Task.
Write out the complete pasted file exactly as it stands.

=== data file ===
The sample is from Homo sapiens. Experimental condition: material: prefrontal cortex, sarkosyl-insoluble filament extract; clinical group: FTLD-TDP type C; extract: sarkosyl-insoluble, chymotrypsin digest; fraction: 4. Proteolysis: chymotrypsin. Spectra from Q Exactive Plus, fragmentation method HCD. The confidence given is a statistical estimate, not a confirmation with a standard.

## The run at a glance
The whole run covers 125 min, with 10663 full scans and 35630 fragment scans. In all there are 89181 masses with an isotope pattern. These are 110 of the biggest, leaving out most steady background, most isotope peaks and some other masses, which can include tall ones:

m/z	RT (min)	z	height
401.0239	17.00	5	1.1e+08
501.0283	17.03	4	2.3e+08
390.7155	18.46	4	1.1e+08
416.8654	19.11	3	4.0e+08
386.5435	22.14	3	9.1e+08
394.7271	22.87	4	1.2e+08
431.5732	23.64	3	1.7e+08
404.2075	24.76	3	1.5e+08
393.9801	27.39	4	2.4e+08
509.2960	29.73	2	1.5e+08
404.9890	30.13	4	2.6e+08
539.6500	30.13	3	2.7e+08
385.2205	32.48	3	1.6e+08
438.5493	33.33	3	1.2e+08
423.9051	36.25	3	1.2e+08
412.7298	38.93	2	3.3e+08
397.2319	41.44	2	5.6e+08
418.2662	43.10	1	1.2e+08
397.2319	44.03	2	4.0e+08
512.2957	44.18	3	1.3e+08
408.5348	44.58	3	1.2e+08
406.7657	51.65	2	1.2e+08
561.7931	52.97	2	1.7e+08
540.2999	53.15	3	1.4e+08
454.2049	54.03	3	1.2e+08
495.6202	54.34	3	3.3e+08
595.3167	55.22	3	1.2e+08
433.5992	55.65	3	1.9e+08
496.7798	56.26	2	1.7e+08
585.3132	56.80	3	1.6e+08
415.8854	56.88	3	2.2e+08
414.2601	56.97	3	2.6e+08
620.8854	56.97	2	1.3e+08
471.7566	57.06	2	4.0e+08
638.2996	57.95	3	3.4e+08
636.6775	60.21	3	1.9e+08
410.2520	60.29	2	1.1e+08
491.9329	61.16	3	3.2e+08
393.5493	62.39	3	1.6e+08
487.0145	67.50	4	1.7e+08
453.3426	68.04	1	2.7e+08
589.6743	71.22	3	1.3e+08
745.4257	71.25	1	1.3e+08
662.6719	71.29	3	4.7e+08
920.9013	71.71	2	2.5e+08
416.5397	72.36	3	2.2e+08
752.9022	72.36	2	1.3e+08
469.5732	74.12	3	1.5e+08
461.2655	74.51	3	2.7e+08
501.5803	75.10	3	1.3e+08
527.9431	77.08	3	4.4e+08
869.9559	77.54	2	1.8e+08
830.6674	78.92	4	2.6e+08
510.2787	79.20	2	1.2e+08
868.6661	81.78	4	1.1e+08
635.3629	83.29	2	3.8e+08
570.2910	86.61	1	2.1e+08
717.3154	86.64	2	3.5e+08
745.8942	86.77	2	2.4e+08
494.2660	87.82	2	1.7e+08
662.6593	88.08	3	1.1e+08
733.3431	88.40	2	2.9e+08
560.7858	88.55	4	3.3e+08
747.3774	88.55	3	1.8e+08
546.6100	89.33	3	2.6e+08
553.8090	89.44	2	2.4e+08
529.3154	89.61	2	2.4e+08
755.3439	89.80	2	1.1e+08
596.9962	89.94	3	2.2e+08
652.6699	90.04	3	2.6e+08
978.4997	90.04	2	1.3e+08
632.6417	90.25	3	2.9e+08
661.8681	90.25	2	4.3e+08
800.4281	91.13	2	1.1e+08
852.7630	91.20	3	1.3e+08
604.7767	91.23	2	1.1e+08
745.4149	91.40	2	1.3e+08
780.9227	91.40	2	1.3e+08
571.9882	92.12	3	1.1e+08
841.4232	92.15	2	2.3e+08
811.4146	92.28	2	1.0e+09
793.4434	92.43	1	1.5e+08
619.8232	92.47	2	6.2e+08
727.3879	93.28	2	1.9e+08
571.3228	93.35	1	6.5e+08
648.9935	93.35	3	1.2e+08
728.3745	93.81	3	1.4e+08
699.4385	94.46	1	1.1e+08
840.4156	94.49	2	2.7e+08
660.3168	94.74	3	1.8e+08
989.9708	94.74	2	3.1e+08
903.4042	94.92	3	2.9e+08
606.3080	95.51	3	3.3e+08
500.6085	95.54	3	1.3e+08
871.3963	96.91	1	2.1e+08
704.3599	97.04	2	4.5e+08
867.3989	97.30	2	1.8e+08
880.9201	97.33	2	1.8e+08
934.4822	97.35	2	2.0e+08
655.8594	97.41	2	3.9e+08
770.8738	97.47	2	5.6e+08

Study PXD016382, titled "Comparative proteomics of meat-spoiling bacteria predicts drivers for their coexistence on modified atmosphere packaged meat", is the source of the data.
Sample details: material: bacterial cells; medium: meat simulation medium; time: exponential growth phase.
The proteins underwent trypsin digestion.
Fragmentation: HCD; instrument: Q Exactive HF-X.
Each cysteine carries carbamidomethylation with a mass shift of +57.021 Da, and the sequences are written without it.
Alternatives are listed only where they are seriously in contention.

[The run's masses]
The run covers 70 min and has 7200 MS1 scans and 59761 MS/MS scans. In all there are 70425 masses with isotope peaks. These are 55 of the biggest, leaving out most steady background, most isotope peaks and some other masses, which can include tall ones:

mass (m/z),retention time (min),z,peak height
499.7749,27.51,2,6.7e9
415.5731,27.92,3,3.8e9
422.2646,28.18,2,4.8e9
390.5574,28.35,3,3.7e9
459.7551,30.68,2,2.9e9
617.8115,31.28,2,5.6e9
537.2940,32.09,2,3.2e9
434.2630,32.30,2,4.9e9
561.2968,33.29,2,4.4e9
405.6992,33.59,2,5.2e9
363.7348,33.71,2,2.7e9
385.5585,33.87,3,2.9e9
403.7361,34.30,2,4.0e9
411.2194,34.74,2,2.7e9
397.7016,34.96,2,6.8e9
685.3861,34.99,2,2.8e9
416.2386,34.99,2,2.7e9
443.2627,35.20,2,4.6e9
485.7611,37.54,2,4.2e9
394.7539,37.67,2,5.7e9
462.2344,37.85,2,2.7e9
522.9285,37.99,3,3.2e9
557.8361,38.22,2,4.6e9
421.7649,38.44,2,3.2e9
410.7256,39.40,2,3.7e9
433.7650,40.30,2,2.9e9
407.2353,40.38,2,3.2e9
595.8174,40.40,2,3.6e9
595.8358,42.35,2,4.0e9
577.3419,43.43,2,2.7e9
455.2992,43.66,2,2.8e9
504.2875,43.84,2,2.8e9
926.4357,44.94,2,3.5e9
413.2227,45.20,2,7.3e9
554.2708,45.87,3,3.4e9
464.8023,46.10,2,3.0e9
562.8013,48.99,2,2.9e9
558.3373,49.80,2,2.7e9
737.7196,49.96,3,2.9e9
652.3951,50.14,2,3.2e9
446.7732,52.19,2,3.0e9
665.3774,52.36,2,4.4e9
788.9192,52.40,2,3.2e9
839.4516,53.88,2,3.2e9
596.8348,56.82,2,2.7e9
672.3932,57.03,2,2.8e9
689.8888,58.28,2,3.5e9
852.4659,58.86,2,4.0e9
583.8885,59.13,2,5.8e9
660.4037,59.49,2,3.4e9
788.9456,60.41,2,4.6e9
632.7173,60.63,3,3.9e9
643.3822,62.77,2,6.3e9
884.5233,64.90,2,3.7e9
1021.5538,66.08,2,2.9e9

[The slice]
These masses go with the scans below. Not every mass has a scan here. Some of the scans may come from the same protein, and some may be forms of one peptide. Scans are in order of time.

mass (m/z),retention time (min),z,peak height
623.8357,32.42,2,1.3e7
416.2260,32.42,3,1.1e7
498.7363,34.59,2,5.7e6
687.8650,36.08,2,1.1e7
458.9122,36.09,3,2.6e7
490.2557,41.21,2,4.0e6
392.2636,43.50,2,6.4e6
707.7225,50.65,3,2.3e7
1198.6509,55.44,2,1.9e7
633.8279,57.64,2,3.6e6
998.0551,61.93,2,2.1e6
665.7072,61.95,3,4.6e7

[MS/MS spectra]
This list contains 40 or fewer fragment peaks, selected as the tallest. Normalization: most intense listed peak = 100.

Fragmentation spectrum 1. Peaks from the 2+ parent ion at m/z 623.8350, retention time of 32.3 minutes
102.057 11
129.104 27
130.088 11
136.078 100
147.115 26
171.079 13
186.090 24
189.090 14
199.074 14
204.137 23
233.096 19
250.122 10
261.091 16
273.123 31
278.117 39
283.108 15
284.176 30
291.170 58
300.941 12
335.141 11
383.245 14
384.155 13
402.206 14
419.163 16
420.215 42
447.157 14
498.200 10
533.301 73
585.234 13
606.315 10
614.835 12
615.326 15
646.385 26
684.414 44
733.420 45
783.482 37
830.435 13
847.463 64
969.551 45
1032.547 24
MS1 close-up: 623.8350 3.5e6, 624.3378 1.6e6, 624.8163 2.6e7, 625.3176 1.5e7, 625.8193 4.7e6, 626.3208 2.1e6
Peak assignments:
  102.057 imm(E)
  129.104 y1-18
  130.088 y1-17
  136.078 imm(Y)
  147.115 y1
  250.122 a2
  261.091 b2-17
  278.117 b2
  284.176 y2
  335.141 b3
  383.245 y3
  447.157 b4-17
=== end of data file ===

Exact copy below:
The sample is from Homo sapiens. Experimental condition: material: prefrontal cortex, sarkosyl-insoluble filament extract; clinical group: FTLD-TDP type C; extract: sarkosyl-insoluble, chymotrypsin digest; fraction: 4. Proteolysis: chymotrypsin. Spectra from Q Exactive Plus, fragmentation method HCD. The confidence given is a statistical estimate, not a confirmation with a standard.

## The run at a glance
The whole run covers 125 min, with 10663 full scans and 35630 fragment scans. In all there are 89181 masses with an isotope pattern. These are 110 of the biggest, leaving out most steady background, most isotope peaks and some other masses, which can include tall ones:

m/z	RT (min)	z	height
401.0239	17.00	5	1.1e+08
501.0283	17.03	4	2.3e+08
390.7155	18.46	4	1.1e+08
416.8654	19.11	3	4.0e+08
386.5435	22.14	3	9.1e+08
394.7271	22.87	4	1.2e+08
431.5732	23.64	3	1.7e+08
404.2075	24.76	3	1.5e+08
393.9801	27.39	4	2.4e+08
509.2960	29.73	2	1.5e+08
404.9890	30.13	4	2.6e+08
539.6500	30.13	3	2.7e+08
385.2205	32.48	3	1.6e+08
438.5493	33.33	3	1.2e+08
423.9051	36.25	3	1.2e+08
412.7298	38.93	2	3.3e+08
397.2319	41.44	2	5.6e+08
418.2662	43.10	1	1.2e+08
397.2319	44.03	2	4.0e+08
512.2957	44.18	3	1.3e+08
408.5348	44.58	3	1.2e+08
406.7657	51.65	2	1.2e+08
561.7931	52.97	2	1.7e+08
540.2999	53.15	3	1.4e+08
454.2049	54.03	3	1.2e+08
495.6202	54.34	3	3.3e+08
595.3167	55.22	3	1.2e+08
433.5992	55.65	3	1.9e+08
496.7798	56.26	2	1.7e+08
585.3132	56.80	3	1.6e+08
415.8854	56.88	3	2.2e+08
414.2601	56.97	3	2.6e+08
620.8854	56.97	2	1.3e+08
471.7566	57.06	2	4.0e+08
638.2996	57.95	3	3.4e+08
636.6775	60.21	3	1.9e+08
410.2520	60.29	2	1.1e+08
491.9329	61.16	3	3.2e+08
393.5493	62.39	3	1.6e+08
487.0145	67.50	4	1.7e+08
453.3426	68.04	1	2.7e+08
589.6743	71.22	3	1.3e+08
745.4257	71.25	1	1.3e+08
662.6719	71.29	3	4.7e+08
920.9013	71.71	2	2.5e+08
416.5397	72.36	3	2.2e+08
752.9022	72.36	2	1.3e+08
469.5732	74.12	3	1.5e+08
461.2655	74.51	3	2.7e+08
501.5803	75.10	3	1.3e+08
527.9431	77.08	3	4.4e+08
869.9559	77.54	2	1.8e+08
830.6674	78.92	4	2.6e+08
510.2787	79.20	2	1.2e+08
868.6661	81.78	4	1.1e+08
635.3629	83.29	2	3.8e+08
570.2910	86.61	1	2.1e+08
717.3154	86.64	2	3.5e+08
745.8942	86.77	2	2.4e+08
494.2660	87.82	2	1.7e+08
662.6593	88.08	3	1.1e+08
733.3431	88.40	2	2.9e+08
560.7858	88.55	4	3.3e+08
747.3774	88.55	3	1.8e+08
546.6100	89.33	3	2.6e+08
553.8090	89.44	2	2.4e+08
529.3154	89.61	2	2.4e+08
755.3439	89.80	2	1.1e+08
596.9962	89.94	3	2.2e+08
652.6699	90.04	3	2.6e+08
978.4997	90.04	2	1.3e+08
632.6417	90.25	3	2.9e+08
661.8681	90.25	2	4.3e+08
800.4281	91.13	2	1.1e+08
852.7630	91.20	3	1.3e+08
604.7767	91.23	2	1.1e+08
745.4149	91.40	2	1.3e+08
780.9227	91.40	2	1.3e+08
571.9882	92.12	3	1.1e+08
841.4232	92.15	2	2.3e+08
811.4146	92.28	2	1.0e+09
793.4434	92.43	1	1.5e+08
619.8232	92.47	2	6.2e+08
727.3879	93.28	2	1.9e+08
571.3228	93.35	1	6.5e+08
648.9935	93.35	3	1.2e+08
728.3745	93.81	3	1.4e+08
699.4385	94.46	1	1.1e+08
840.4156	94.49	2	2.7e+08
660.3168	94.74	3	1.8e+08
989.9708	94.74	2	3.1e+08
903.4042	94.92	3	2.9e+08
606.3080	95.51	3	3.3e+08
500.6085	95.54	3	1.3e+08
871.3963	96.91	1	2.1e+08
704.3599	97.04	2	4.5e+08
867.3989	97.30	2	1.8e+08
880.9201	97.33	2	1.8e+08
934.4822	97.35	2	2.0e+08
655.8594	97.41	2	3.9e+08
770.8738	97.47	2	5.6e+08

Study PXD016382, titled "Comparative proteomics of meat-spoiling bacteria predicts drivers for their coexistence on modified atmosphere packaged meat", is the source of the data.
Sample details: material: bacterial cells; medium: meat simulation medium; time: exponential growth phase.
The proteins underwent trypsin digestion.
Fragmentation: HCD; instrument: Q Exactive HF-X.
Each cysteine carries carbamidomethylation with a mass shift of +57.021 Da, and the sequences are written without it.
Alternatives are listed only where they are seriously in contention.

[The run's masses]
The run covers 70 min and has 7200 MS1 scans and 59761 MS/MS scans. In all there are 70425 masses with isotope peaks. These are 55 of the biggest, leaving out most steady background, most isotope peaks and some other masses, which can include tall ones:

mass (m/z),retention time (min),z,peak height
499.7749,27.51,2,6.7e9
415.5731,27.92,3,3.8e9
422.2646,28.18,2,4.8e9
390.5574,28.35,3,3.7e9
459.7551,30.68,2,2.9e9
617.8115,31.28,2,5.6e9
537.2940,32.09,2,3.2e9
434.2630,32.30,2,4.9e9
561.2968,33.29,2,4.4e9
405.6992,33.59,2,5.2e9
363.7348,33.71,2,2.7e9
385.5585,33.87,3,2.9e9
403.7361,34.30,2,4.0e9
411.2194,34.74,2,2.7e9
397.7016,34.96,2,6.8e9
685.3861,34.99,2,2.8e9
416.2386,34.99,2,2.7e9
443.2627,35.20,2,4.6e9
485.7611,37.54,2,4.2e9
394.7539,37.67,2,5.7e9
462.2344,37.85,2,2.7e9
522.9285,37.99,3,3.2e9
557.8361,38.22,2,4.6e9
421.7649,38.44,2,3.2e9
410.7256,39.40,2,3.7e9
433.7650,40.30,2,2.9e9
407.2353,40.38,2,3.2e9
595.8174,40.40,2,3.6e9
595.8358,42.35,2,4.0e9
577.3419,43.43,2,2.7e9
455.2992,43.66,2,2.8e9
504.2875,43.84,2,2.8e9
926.4357,44.94,2,3.5e9
413.2227,45.20,2,7.3e9
554.2708,45.87,3,3.4e9
464.8023,46.10,2,3.0e9
562.8013,48.99,2,2.9e9
558.3373,49.80,2,2.7e9
737.7196,49.96,3,2.9e9
652.3951,50.14,2,3.2e9
446.7732,52.19,2,3.0e9
665.3774,52.36,2,4.4e9
788.9192,52.40,2,3.2e9
839.4516,53.88,2,3.2e9
596.8348,56.82,2,2.7e9
672.3932,57.03,2,2.8e9
689.8888,58.28,2,3.5e9
852.4659,58.86,2,4.0e9
583.8885,59.13,2,5.8e9
660.4037,59.49,2,3.4e9
788.9456,60.41,2,4.6e9
632.7173,60.63,3,3.9e9
643.3822,62.77,2,6.3e9
884.5233,64.90,2,3.7e9
1021.5538,66.08,2,2.9e9

[The slice]
These masses go with the scans below. Not every mass has a scan here. Some of the scans may come from the same protein, and some may be forms of one peptide. Scans are in order of time.

mass (m/z),retention time (min),z,peak height
623.8357,32.42,2,1.3e7
416.2260,32.42,3,1.1e7
498.7363,34.59,2,5.7e6
687.8650,36.08,2,1.1e7
458.9122,36.09,3,2.6e7
490.2557,41.21,2,4.0e6
392.2636,43.50,2,6.4e6
707.7225,50.65,3,2.3e7
1198.6509,55.44,2,1.9e7
633.8279,57.64,2,3.6e6
998.0551,61.93,2,2.1e6
665.7072,61.95,3,4.6e7

[MS/MS spectra]
This list contains 40 or fewer fragment peaks, selected as the tallest. Normalization: most intense listed peak = 100.

Fragmentation spectrum 1. Peaks from the 2+ parent ion at m/z 623.8350, retention time of 32.3 minutes
102.057 11
129.104 27
130.088 11
136.078 100
147.115 26
171.079 13
186.090 24
189.090 14
199.074 14
204.137 23
233.096 19
250.122 10
261.091 16
273.123 31
278.117 39
283.108 15
284.176 30
291.170 58
300.941 12
335.141 11
383.245 14
384.155 13
402.206 14
419.163 16
420.215 42
447.157 14
498.200 10
533.301 73
585.234 13
606.315 10
614.835 12
615.326 15
646.385 26
684.414 44
733.420 45
783.482 37
830.435 13
847.463 64
969.551 45
1032.547 24
MS1 close-up: 623.8350 3.5e6, 624.3378 1.6e6, 624.8163 2.6e7, 625.3176 1.5e7, 625.8193 4.7e6, 626.3208 2.1e6
Peak assignments:
  102.057 imm(E)
  129.104 y1-18
  130.088 y1-17
  136.078 imm(Y)
  147.115 y1
  250.122 a2
  261.091 b2-17
  278.117 b2
  284.176 y2
  335.141 b3
  383.245 y3
  447.157 b4-17